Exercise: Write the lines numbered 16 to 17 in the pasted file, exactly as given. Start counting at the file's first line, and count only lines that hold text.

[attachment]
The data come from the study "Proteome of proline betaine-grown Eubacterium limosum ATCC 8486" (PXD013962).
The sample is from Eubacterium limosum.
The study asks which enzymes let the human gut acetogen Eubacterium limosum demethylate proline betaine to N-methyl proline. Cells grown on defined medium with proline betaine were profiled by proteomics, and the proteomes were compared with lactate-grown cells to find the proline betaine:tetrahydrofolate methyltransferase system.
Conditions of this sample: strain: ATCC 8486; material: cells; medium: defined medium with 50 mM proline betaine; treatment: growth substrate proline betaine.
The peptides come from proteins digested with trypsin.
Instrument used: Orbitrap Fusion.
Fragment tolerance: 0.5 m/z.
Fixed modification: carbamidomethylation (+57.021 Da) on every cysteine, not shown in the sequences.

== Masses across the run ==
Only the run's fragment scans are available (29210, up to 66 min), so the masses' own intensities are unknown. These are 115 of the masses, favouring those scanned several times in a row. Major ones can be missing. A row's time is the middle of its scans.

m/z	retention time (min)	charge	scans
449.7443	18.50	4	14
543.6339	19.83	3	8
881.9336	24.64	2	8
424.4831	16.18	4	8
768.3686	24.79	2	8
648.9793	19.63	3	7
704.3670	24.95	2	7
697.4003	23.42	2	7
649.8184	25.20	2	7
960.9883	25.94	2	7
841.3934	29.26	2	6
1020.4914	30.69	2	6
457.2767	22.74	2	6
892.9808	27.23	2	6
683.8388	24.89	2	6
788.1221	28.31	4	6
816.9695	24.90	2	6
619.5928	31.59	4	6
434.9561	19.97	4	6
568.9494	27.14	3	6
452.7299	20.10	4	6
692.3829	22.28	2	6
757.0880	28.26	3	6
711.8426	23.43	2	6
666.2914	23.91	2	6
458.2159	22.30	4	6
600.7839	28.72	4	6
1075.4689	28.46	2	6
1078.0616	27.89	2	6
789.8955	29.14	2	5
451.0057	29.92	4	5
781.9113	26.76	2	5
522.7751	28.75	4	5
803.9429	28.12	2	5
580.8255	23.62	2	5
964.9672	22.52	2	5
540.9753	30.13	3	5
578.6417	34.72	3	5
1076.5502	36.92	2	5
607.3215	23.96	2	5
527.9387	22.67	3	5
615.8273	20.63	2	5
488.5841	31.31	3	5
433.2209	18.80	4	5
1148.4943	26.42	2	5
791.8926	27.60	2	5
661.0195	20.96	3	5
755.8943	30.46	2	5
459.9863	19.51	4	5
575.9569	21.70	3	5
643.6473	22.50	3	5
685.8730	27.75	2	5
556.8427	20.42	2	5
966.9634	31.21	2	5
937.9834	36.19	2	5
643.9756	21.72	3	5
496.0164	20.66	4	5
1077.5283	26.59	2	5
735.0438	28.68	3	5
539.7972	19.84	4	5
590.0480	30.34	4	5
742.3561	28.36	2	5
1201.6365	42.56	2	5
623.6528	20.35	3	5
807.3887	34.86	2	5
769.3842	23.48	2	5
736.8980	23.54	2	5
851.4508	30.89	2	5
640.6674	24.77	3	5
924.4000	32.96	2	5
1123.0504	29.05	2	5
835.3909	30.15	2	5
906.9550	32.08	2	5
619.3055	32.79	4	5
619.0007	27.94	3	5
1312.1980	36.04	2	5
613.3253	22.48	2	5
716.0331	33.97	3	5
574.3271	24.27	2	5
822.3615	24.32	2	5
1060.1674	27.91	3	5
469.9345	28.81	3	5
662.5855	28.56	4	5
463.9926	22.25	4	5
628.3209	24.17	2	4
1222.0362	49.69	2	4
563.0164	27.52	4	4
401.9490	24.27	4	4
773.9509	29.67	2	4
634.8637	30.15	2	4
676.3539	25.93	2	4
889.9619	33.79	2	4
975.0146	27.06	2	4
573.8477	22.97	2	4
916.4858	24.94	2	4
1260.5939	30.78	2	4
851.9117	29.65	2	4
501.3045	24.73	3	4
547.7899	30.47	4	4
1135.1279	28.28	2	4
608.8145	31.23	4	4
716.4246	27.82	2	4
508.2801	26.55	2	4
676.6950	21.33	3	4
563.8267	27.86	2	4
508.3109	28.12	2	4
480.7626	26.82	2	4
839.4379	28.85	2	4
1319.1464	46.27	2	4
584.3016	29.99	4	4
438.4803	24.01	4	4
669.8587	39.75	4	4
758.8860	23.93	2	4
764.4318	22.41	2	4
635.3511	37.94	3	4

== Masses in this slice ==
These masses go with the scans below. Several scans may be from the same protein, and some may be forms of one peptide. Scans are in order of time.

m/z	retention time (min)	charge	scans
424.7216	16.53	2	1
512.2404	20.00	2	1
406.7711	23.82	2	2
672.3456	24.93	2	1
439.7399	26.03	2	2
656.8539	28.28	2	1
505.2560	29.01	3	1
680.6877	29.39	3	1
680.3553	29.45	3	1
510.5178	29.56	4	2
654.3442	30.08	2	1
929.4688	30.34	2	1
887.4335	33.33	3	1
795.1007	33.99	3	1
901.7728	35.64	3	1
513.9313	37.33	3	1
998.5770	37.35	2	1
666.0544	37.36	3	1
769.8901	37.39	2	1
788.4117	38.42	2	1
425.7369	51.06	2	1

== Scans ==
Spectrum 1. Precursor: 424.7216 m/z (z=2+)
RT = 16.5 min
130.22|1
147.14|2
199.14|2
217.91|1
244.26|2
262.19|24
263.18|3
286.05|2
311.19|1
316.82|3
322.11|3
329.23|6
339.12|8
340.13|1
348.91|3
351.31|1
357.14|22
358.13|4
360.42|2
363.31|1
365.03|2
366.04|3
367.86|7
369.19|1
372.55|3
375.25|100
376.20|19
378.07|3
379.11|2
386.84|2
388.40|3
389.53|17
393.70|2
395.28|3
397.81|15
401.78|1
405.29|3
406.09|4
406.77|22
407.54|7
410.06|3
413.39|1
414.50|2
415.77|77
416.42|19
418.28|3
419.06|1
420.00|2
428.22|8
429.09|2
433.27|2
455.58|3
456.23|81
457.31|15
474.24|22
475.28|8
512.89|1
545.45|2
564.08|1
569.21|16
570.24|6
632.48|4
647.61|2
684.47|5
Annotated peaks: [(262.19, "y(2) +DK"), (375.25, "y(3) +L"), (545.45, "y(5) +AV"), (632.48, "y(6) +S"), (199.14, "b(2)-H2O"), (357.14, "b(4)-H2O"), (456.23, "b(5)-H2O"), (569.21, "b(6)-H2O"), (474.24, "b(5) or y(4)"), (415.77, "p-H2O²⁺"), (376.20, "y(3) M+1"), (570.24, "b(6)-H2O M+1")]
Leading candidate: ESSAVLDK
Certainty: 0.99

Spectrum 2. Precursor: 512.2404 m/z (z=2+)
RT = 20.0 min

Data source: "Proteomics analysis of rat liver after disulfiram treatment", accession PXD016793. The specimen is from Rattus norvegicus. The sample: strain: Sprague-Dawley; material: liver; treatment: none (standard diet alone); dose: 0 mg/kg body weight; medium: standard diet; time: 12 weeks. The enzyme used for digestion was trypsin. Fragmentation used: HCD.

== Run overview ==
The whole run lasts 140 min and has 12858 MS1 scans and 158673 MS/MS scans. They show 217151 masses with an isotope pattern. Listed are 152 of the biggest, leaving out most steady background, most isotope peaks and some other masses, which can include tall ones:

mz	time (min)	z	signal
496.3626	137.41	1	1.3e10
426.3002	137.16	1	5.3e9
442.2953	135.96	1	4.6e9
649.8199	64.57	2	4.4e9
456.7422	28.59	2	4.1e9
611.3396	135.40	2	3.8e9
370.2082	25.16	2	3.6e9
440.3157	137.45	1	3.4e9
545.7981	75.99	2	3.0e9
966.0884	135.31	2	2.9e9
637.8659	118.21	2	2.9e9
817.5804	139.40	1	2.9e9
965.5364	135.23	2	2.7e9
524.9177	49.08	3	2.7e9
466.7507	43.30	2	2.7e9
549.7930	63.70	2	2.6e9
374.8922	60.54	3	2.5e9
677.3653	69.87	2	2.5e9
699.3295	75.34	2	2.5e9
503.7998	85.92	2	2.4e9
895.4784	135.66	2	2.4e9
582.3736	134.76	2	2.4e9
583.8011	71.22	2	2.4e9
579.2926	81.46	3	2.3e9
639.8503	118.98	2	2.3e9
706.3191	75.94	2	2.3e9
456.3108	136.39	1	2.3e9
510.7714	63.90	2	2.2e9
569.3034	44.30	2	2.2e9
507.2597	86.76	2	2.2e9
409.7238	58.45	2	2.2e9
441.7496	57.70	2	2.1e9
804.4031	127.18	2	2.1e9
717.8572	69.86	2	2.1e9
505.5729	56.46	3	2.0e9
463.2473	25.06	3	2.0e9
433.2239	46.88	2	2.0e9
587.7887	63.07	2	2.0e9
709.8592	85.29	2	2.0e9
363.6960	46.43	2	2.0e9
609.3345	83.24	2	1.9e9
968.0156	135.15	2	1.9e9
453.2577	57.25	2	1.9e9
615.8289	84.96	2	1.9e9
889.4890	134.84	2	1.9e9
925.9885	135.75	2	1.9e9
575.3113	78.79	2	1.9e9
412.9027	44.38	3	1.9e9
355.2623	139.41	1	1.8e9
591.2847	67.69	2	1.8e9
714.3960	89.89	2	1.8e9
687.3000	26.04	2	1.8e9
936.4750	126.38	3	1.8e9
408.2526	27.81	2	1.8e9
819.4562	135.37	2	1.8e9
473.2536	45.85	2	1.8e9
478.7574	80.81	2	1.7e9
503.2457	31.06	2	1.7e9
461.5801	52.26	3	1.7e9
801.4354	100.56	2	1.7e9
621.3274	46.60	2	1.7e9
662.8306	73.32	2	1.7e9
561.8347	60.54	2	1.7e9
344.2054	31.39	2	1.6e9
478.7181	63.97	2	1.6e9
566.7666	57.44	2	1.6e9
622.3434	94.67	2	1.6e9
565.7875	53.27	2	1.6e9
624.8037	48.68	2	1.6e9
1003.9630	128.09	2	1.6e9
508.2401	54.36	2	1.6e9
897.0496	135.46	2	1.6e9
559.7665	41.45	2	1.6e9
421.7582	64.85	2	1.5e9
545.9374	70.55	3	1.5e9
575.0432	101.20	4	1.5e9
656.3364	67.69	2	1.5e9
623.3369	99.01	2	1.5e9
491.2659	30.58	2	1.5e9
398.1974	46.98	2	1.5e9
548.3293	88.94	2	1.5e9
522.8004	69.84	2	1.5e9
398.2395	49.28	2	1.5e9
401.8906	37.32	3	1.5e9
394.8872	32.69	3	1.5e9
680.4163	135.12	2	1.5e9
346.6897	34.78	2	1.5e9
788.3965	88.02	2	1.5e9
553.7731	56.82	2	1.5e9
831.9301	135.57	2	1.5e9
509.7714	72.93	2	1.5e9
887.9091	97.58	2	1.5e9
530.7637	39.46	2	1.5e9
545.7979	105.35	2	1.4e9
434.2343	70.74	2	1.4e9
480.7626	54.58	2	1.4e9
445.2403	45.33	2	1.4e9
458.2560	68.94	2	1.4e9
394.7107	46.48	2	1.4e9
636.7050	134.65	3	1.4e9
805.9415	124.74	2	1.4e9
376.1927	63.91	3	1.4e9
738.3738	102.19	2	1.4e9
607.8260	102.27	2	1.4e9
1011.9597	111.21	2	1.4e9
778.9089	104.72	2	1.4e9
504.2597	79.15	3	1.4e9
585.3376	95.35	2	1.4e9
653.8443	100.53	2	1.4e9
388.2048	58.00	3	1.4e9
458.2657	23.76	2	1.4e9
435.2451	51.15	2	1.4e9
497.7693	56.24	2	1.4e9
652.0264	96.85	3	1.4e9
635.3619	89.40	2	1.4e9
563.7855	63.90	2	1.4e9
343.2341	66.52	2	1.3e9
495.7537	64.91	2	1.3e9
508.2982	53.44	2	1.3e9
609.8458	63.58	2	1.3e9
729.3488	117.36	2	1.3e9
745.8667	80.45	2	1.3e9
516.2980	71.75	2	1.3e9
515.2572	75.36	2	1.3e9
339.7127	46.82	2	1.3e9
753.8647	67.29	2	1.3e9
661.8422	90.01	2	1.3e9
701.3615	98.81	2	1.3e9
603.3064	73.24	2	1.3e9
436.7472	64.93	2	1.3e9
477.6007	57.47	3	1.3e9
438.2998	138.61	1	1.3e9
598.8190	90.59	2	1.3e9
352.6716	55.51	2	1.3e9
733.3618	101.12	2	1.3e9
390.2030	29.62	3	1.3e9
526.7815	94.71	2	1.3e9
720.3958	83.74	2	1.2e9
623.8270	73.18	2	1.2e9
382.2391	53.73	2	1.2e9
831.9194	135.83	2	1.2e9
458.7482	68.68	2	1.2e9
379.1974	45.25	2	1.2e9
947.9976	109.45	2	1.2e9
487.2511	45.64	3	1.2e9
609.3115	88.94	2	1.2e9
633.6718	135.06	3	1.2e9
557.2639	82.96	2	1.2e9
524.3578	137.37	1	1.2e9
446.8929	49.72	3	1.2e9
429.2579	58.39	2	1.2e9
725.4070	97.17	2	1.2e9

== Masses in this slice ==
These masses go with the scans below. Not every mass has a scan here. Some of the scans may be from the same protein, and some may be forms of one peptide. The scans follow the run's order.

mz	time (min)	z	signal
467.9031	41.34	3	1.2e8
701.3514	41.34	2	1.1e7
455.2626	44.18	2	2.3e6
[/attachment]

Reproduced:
768.3686	24.79	2	8
648.9793	19.63	3	7